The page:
Preserving Buzludzha

The Buzludzha Memorial House currently stands in a state of severe disrepair. Its roof is damaged, allowing rain and snow to enter the main interior space, and this is having a detrimental effect on the fragile mosaics inside—which are now visibly falling apart, year by year. Meanwhile, the moisture trapped inside the building risks threatening the integrity of the structure itself.

It is not too late to save this iconic work of Bulgarian Modernism, however.

In 2018, the monument was recognized by Europa Nostra as one of the seven most endangered heritage sites in Europe. In 2019, the Getty Foundation in Los Angeles awarded a $185,000 grant towards the creation of a preservation plan. Bulgaria’s Ministry of Culture is now talking about recognizing the site with official monument status, which would allow the work of preservation to begin.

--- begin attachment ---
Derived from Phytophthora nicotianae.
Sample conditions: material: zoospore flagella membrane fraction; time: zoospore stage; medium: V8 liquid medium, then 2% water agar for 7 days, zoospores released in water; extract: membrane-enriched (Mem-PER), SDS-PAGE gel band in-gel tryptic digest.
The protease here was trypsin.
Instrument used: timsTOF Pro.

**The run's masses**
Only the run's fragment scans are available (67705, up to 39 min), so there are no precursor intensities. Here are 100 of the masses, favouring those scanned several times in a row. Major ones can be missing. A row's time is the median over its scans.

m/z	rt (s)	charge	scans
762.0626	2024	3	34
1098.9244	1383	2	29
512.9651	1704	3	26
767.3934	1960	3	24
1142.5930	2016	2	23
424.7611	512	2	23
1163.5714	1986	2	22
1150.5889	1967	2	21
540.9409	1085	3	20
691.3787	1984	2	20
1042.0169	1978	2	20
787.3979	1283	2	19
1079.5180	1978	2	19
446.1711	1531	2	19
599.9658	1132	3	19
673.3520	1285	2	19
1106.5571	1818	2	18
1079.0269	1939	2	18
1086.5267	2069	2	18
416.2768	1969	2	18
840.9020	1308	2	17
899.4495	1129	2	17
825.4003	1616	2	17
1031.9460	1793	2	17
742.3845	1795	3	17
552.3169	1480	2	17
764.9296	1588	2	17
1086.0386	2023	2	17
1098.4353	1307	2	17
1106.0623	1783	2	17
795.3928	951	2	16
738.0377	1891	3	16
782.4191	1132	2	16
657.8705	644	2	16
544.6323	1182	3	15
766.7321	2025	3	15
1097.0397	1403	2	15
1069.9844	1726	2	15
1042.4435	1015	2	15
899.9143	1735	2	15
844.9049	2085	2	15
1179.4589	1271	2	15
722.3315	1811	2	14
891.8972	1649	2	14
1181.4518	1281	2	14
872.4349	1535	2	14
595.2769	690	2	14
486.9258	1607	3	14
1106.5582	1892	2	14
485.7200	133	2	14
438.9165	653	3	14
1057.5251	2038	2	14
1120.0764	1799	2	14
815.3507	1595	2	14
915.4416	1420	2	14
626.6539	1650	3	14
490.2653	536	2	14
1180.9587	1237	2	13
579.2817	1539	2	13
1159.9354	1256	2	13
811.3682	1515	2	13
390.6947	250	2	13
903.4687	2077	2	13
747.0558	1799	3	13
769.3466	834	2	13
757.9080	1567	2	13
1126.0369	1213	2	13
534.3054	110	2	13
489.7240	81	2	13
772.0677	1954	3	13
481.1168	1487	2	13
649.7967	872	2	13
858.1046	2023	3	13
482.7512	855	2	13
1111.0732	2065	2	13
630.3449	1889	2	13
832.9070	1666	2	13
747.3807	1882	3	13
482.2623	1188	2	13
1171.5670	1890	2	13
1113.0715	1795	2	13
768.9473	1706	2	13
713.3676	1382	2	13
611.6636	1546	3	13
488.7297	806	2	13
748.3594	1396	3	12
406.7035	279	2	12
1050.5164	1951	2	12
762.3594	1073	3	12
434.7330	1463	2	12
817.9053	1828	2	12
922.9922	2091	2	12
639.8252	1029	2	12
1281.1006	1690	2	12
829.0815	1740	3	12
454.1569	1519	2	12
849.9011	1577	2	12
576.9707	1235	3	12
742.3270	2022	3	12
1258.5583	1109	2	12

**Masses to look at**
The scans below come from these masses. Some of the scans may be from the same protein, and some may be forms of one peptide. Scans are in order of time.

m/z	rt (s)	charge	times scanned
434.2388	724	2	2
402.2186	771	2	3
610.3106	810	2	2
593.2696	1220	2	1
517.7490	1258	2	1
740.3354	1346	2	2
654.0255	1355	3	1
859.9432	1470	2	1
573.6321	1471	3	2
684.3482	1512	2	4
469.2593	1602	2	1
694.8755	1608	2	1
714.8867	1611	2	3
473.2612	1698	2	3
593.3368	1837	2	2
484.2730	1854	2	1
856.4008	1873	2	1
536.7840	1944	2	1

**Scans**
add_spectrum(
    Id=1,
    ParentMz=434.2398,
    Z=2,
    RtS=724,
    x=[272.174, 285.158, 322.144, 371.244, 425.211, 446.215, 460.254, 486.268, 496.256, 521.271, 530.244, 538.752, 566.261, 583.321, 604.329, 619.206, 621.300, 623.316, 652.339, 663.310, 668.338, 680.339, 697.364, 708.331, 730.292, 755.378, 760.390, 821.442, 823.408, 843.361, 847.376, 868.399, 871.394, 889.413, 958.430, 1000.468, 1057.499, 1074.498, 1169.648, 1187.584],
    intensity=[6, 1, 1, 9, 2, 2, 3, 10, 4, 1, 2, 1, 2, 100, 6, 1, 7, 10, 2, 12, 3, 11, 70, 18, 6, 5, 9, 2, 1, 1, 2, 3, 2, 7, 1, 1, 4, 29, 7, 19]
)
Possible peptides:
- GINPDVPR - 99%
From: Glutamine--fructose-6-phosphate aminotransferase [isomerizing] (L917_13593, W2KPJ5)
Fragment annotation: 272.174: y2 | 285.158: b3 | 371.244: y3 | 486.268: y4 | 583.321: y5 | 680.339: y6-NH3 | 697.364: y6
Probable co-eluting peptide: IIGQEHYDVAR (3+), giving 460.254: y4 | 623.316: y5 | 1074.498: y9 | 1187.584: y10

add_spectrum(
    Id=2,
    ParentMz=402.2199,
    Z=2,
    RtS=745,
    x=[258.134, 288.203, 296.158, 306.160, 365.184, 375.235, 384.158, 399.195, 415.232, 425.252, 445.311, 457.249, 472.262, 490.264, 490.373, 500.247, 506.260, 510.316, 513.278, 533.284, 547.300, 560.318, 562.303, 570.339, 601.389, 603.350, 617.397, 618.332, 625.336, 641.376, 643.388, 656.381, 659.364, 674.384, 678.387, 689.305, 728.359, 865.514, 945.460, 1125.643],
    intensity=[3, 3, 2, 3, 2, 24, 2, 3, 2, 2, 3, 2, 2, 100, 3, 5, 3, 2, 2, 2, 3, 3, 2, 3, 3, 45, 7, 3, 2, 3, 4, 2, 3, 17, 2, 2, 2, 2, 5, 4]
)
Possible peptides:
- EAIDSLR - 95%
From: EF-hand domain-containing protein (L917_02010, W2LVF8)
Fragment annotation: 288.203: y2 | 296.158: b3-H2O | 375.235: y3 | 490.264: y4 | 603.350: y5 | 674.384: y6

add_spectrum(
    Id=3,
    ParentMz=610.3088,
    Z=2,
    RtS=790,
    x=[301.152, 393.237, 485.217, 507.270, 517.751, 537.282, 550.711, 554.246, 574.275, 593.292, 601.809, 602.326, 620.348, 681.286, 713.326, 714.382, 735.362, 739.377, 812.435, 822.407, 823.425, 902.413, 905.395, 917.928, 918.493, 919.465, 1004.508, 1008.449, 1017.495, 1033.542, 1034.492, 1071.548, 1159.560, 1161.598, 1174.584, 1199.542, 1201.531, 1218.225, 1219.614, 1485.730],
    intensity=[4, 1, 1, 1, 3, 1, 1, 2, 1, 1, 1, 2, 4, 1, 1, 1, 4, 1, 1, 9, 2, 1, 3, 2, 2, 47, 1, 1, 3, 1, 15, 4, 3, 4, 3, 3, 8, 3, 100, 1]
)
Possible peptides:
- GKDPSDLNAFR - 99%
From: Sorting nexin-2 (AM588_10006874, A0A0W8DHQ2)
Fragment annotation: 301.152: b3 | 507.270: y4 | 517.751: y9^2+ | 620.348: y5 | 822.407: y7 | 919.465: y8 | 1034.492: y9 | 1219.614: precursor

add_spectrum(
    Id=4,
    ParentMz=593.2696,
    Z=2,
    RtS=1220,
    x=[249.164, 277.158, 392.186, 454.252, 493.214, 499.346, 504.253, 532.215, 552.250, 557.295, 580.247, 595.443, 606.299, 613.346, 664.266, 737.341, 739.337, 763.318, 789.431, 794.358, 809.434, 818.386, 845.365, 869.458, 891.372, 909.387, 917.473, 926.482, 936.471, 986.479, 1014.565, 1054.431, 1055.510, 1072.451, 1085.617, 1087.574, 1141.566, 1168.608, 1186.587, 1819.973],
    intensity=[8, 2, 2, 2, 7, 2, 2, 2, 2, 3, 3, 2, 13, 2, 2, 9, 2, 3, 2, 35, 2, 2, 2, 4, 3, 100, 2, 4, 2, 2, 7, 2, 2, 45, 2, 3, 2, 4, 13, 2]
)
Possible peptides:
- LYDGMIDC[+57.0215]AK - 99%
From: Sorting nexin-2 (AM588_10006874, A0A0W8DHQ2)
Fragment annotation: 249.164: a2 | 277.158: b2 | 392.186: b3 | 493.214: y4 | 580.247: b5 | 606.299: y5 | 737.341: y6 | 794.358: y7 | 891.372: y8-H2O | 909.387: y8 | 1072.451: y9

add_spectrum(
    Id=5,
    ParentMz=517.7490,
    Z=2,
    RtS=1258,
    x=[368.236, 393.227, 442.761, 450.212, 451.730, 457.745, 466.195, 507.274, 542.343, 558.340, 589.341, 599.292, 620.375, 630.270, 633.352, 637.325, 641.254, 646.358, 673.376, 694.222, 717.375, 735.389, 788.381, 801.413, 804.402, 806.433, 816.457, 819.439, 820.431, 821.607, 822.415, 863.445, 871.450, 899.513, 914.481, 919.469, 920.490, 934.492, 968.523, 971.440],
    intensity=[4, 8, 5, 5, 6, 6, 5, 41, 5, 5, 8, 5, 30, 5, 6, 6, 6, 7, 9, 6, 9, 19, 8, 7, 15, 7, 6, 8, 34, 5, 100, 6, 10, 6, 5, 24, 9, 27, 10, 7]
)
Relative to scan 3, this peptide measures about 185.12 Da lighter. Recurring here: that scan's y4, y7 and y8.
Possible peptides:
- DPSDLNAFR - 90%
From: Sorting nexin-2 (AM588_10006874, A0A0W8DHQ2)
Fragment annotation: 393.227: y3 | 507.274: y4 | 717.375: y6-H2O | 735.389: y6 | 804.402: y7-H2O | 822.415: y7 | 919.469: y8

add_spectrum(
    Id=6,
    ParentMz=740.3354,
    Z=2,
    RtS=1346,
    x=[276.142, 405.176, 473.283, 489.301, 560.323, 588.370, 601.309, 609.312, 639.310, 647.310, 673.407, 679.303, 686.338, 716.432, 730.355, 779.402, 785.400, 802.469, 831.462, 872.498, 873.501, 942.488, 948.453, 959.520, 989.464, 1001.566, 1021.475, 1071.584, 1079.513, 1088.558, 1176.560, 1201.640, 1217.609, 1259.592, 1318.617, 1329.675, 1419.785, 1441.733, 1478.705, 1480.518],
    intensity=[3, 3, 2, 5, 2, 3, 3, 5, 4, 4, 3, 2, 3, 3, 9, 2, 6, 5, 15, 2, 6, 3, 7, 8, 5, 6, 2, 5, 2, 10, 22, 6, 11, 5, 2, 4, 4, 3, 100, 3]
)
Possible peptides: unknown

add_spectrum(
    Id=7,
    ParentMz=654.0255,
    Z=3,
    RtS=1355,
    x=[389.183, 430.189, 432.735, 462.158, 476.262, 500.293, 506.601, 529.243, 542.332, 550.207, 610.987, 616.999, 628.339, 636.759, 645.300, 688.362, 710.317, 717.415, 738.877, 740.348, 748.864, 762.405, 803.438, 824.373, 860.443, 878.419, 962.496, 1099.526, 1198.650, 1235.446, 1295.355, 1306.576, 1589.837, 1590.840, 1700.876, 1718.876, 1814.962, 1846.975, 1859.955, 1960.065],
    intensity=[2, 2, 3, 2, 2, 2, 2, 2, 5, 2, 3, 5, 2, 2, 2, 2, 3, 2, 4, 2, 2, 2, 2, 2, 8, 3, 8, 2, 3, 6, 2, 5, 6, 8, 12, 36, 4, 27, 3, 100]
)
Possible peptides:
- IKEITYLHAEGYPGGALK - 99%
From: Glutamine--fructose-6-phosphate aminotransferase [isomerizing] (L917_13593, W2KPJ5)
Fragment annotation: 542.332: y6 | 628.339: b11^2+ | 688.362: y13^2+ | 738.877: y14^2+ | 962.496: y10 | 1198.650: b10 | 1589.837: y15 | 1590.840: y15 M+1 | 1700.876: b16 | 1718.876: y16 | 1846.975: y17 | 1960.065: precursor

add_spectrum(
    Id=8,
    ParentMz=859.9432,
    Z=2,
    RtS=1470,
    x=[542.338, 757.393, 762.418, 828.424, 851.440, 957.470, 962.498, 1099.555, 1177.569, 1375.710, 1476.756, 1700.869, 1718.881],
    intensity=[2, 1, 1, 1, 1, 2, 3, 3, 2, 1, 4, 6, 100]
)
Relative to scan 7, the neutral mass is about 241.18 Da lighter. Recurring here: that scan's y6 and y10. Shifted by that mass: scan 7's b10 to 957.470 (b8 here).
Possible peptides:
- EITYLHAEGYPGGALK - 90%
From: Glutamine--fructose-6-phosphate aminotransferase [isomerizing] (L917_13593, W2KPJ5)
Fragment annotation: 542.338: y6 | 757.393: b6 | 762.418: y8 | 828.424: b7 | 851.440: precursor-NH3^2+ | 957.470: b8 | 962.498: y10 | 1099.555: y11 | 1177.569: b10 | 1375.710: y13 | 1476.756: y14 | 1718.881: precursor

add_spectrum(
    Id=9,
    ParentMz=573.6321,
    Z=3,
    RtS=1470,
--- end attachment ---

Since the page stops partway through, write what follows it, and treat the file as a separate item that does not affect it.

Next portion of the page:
In the meantime, a number of visions have been proposed for what a renovated Buzludzha Memorial House might look like. We will keep this page updated with information on all new proposals for the physical—and virtual—preservation of Buzludzha.

Current Projects



The Buzludzha Project Foundation was founded in 2015 by Bulgarian architect Dora Ivanova: to campaign for the building’s conservation while raising awareness and support among political and professional communities, the media and the general public. The foundation contributes towards a comprehensive reassessment of the monument and its socio-economic value.



The Buzludzha VR project recreates the memorial house as it might look today, had it never been abandoned. The political symbols are gone, to be replaced by modern furnishings, a museum and a concert hall. The level of detail employed in this 3D virtual reconstruction of the monument is truly impressive—and as a concept, Buzludzha VR makes a fascinating case for the potential for preserving physical heritage in digital form.